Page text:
When my mother, Dorothy Lucille Bawden Baker, was a child, perhaps age 6 or 7, she accompanied her mother, Dorothy Erma Evans Bawden (born 1915), and her grandmother, Dorothy Ellen Beagly Evans (born 1895), to visit her great-grandmother, Elizabeth Esther Pierce Beagly (born 1875).  Grandmother Elizabeth was crocheting an oval rug from strips of cloth cut from old clothing.  My mother noticed it and told them she liked it.  Looking back, what caught her attention most was the notion of making something so beautiful from practically nothing: rags. My mother’s matriarchs encouraged her interest and offered to give her a crochet hook and strips of cloth.  Grandfather James Edmund Evans (born 1889) carved for her an oak crochet hook.  Her mother cut some cloth strips from old clothing for my mother, and taught her the crochet stitch.  After my mother’s marriage in 1962, she began her serious crocheting of rag rugs, for she and her new husband, Owen Nelson Baker, Jr., had no carpet or rugs in their home.  For her first project, she sat on the floor and crocheted an enormous round area rug.  After retiring and moving to Utah in 1998, she began crocheting again in earnest.  She found her sheets at the Deseret Industries thrift store, and bought a cutting board and cutting wheel.  Her rugs can be found throughout her home and the homes of her children.  She has given away many rugs as gifts to family and friends.  I recently asked her to teach me to crochet.  These small rugs, intended as prayer mats, are my first efforts to crochet something from nothing.  I made them for my three daughters and my daughter-in-law for Christmas (2015).  I hope that my girls find enjoyment in them, and in knowing that they hold a humble work of art six generations in the making.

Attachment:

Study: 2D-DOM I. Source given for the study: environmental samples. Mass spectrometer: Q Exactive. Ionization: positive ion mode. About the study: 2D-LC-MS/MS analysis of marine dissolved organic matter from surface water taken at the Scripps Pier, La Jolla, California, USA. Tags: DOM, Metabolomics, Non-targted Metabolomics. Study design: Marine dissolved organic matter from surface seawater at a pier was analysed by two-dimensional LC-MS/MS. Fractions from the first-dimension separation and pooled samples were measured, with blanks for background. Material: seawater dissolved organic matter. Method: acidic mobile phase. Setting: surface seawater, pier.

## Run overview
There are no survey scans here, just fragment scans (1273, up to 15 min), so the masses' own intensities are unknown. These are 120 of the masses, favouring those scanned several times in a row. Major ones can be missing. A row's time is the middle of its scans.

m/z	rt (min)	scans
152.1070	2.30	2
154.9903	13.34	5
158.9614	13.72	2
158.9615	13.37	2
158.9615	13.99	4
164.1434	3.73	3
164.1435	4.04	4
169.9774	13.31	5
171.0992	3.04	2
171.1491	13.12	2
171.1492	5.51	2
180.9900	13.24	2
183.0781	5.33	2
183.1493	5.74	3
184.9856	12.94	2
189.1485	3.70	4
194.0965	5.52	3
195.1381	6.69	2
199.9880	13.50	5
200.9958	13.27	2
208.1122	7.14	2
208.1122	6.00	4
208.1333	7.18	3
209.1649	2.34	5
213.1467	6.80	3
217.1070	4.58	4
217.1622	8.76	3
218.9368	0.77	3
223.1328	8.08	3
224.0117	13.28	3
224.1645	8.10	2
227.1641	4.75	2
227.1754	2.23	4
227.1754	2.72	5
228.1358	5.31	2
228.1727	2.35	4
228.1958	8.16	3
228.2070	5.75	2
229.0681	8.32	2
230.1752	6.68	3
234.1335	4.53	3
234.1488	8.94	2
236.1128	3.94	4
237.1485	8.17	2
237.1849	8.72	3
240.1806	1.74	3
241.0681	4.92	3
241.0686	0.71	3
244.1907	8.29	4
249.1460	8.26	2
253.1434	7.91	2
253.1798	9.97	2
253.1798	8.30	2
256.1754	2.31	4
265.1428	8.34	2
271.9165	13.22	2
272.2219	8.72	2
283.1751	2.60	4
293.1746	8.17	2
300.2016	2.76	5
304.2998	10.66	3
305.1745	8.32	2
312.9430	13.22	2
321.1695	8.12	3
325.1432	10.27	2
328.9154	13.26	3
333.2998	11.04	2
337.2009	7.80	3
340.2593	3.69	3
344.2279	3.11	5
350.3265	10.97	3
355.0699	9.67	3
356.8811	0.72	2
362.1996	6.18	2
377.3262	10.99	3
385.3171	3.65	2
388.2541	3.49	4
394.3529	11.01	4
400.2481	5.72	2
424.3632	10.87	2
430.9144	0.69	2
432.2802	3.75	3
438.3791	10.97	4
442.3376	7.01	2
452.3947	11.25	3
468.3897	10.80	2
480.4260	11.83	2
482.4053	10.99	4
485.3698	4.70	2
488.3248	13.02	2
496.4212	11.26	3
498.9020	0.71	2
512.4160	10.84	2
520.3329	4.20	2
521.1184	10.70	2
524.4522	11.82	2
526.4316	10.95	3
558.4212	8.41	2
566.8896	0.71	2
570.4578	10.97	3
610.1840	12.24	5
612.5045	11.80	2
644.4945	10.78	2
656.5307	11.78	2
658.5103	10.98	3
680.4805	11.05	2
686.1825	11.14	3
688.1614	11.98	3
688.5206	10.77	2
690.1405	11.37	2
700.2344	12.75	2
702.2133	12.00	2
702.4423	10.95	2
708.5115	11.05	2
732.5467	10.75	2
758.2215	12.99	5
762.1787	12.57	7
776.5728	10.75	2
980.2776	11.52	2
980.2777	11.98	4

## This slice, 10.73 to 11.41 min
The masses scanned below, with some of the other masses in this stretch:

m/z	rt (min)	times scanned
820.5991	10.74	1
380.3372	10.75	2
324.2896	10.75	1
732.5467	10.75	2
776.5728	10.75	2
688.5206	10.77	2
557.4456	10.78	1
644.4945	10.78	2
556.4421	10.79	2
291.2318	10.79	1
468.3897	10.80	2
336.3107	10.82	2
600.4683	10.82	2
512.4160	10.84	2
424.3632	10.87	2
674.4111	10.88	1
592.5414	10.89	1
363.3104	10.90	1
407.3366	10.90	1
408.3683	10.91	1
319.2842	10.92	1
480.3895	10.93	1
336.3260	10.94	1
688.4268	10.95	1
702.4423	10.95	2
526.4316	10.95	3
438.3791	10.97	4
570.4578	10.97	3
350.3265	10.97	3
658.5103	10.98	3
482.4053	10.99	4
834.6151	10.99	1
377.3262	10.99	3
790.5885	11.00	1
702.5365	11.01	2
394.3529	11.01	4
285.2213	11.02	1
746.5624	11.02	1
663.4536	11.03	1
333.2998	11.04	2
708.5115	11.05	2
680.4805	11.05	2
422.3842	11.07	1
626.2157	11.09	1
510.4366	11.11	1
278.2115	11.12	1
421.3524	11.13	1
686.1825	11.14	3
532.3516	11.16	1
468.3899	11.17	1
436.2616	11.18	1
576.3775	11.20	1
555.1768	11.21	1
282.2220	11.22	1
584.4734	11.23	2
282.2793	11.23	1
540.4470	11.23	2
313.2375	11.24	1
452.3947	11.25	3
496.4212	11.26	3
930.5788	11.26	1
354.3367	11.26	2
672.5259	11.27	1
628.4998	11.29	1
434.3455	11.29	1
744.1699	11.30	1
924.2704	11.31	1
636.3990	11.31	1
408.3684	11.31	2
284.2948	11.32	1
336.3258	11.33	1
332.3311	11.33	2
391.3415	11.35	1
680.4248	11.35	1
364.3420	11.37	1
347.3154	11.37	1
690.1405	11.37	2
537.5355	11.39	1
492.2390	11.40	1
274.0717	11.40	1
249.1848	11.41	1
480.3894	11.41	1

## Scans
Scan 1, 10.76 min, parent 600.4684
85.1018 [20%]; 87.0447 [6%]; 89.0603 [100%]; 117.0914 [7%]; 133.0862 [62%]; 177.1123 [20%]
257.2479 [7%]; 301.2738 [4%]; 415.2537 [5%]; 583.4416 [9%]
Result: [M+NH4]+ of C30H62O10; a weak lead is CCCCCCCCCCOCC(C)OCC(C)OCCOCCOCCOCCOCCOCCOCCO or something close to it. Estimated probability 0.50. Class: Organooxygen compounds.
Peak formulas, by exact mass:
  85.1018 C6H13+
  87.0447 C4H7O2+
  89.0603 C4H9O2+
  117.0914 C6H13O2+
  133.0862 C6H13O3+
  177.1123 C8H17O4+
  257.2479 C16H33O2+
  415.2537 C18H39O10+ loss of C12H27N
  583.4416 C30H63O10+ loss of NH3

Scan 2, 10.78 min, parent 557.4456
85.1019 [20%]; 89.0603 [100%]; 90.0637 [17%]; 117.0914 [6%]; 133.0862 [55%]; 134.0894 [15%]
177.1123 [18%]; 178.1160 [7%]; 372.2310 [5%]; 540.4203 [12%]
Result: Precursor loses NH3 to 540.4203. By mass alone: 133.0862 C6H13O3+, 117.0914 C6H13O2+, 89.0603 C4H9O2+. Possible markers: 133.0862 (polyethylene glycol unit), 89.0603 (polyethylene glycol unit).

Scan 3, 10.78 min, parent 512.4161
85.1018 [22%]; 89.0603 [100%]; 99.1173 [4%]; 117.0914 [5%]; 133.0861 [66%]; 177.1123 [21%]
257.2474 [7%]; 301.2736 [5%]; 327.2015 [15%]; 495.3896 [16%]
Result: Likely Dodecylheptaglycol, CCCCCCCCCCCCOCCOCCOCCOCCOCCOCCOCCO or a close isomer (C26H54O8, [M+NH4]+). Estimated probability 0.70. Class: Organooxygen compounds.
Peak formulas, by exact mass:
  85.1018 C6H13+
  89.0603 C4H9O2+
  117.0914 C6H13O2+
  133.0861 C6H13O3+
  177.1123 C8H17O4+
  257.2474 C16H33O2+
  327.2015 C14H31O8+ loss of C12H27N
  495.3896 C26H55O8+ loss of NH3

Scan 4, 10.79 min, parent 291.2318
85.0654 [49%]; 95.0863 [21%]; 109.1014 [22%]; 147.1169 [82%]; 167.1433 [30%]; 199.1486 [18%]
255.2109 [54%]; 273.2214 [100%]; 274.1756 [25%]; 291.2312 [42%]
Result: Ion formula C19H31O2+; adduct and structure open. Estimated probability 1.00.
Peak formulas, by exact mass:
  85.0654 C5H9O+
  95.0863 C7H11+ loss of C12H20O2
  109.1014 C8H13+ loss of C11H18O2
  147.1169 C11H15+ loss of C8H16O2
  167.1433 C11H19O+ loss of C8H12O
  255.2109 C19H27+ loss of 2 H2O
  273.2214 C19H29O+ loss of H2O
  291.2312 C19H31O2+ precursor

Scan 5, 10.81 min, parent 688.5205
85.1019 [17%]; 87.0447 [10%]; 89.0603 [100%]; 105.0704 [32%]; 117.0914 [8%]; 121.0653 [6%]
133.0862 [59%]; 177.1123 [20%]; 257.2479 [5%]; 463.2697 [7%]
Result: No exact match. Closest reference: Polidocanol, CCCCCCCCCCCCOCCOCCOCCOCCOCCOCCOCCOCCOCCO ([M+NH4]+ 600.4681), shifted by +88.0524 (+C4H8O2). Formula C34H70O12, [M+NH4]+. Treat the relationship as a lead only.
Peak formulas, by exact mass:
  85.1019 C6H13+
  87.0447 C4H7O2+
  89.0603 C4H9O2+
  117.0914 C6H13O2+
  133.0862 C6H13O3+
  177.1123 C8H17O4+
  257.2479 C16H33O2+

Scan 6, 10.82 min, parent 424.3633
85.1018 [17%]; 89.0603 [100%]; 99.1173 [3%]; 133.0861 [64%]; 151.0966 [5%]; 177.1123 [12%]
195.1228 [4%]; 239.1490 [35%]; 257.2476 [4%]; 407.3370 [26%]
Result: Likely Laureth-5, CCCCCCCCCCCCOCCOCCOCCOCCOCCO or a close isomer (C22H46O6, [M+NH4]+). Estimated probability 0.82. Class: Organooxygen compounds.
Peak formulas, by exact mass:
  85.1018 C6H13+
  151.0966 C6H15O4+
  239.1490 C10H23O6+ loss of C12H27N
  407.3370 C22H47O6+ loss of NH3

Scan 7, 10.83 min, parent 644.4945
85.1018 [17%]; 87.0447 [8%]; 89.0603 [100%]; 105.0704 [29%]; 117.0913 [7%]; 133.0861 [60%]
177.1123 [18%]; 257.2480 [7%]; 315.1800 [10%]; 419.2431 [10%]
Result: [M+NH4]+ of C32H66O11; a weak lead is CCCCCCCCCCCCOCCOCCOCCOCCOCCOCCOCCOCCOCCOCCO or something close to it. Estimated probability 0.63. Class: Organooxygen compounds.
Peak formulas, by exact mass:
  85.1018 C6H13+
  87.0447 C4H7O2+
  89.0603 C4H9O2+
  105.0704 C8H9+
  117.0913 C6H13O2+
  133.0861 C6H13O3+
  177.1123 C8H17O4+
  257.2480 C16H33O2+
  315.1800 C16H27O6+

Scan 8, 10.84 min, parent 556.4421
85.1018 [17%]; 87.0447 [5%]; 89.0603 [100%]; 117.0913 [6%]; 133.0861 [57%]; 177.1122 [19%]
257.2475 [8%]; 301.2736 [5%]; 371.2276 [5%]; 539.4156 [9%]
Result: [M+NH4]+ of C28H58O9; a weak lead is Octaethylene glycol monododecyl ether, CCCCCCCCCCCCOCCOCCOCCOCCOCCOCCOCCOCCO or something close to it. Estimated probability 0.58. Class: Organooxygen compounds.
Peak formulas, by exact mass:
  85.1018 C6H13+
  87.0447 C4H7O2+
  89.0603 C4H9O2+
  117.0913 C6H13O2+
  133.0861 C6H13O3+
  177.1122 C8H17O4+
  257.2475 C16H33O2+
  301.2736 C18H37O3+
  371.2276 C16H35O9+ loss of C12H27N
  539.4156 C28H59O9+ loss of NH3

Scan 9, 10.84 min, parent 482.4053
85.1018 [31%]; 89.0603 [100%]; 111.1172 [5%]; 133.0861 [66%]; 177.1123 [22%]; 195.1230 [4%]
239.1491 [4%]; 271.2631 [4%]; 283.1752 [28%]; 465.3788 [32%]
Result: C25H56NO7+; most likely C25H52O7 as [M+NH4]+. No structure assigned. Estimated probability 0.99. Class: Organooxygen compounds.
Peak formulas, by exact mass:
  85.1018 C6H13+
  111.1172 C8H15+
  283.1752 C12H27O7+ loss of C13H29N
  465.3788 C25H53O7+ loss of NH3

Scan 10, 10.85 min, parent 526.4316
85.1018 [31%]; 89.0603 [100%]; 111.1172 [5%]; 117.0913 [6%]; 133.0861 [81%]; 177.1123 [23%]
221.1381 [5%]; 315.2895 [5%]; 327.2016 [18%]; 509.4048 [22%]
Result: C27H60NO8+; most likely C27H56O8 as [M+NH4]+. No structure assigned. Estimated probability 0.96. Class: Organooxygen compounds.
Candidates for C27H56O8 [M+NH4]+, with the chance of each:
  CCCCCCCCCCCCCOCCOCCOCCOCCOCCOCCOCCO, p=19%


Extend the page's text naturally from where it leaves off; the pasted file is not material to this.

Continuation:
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The beginnings of Hannah’s rug, with a sun at the center.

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Ringed with a light sky, ready for a darker ring of sky.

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The sky is complete.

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Ready to be circled with dark, rich earth.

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Hannah’s rug completed.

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Laura’s rug: blue evening sky trending toward sunset and night.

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Erin’s rug: sun, sky, and atoll surrounded by ocean.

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Avery’s rug.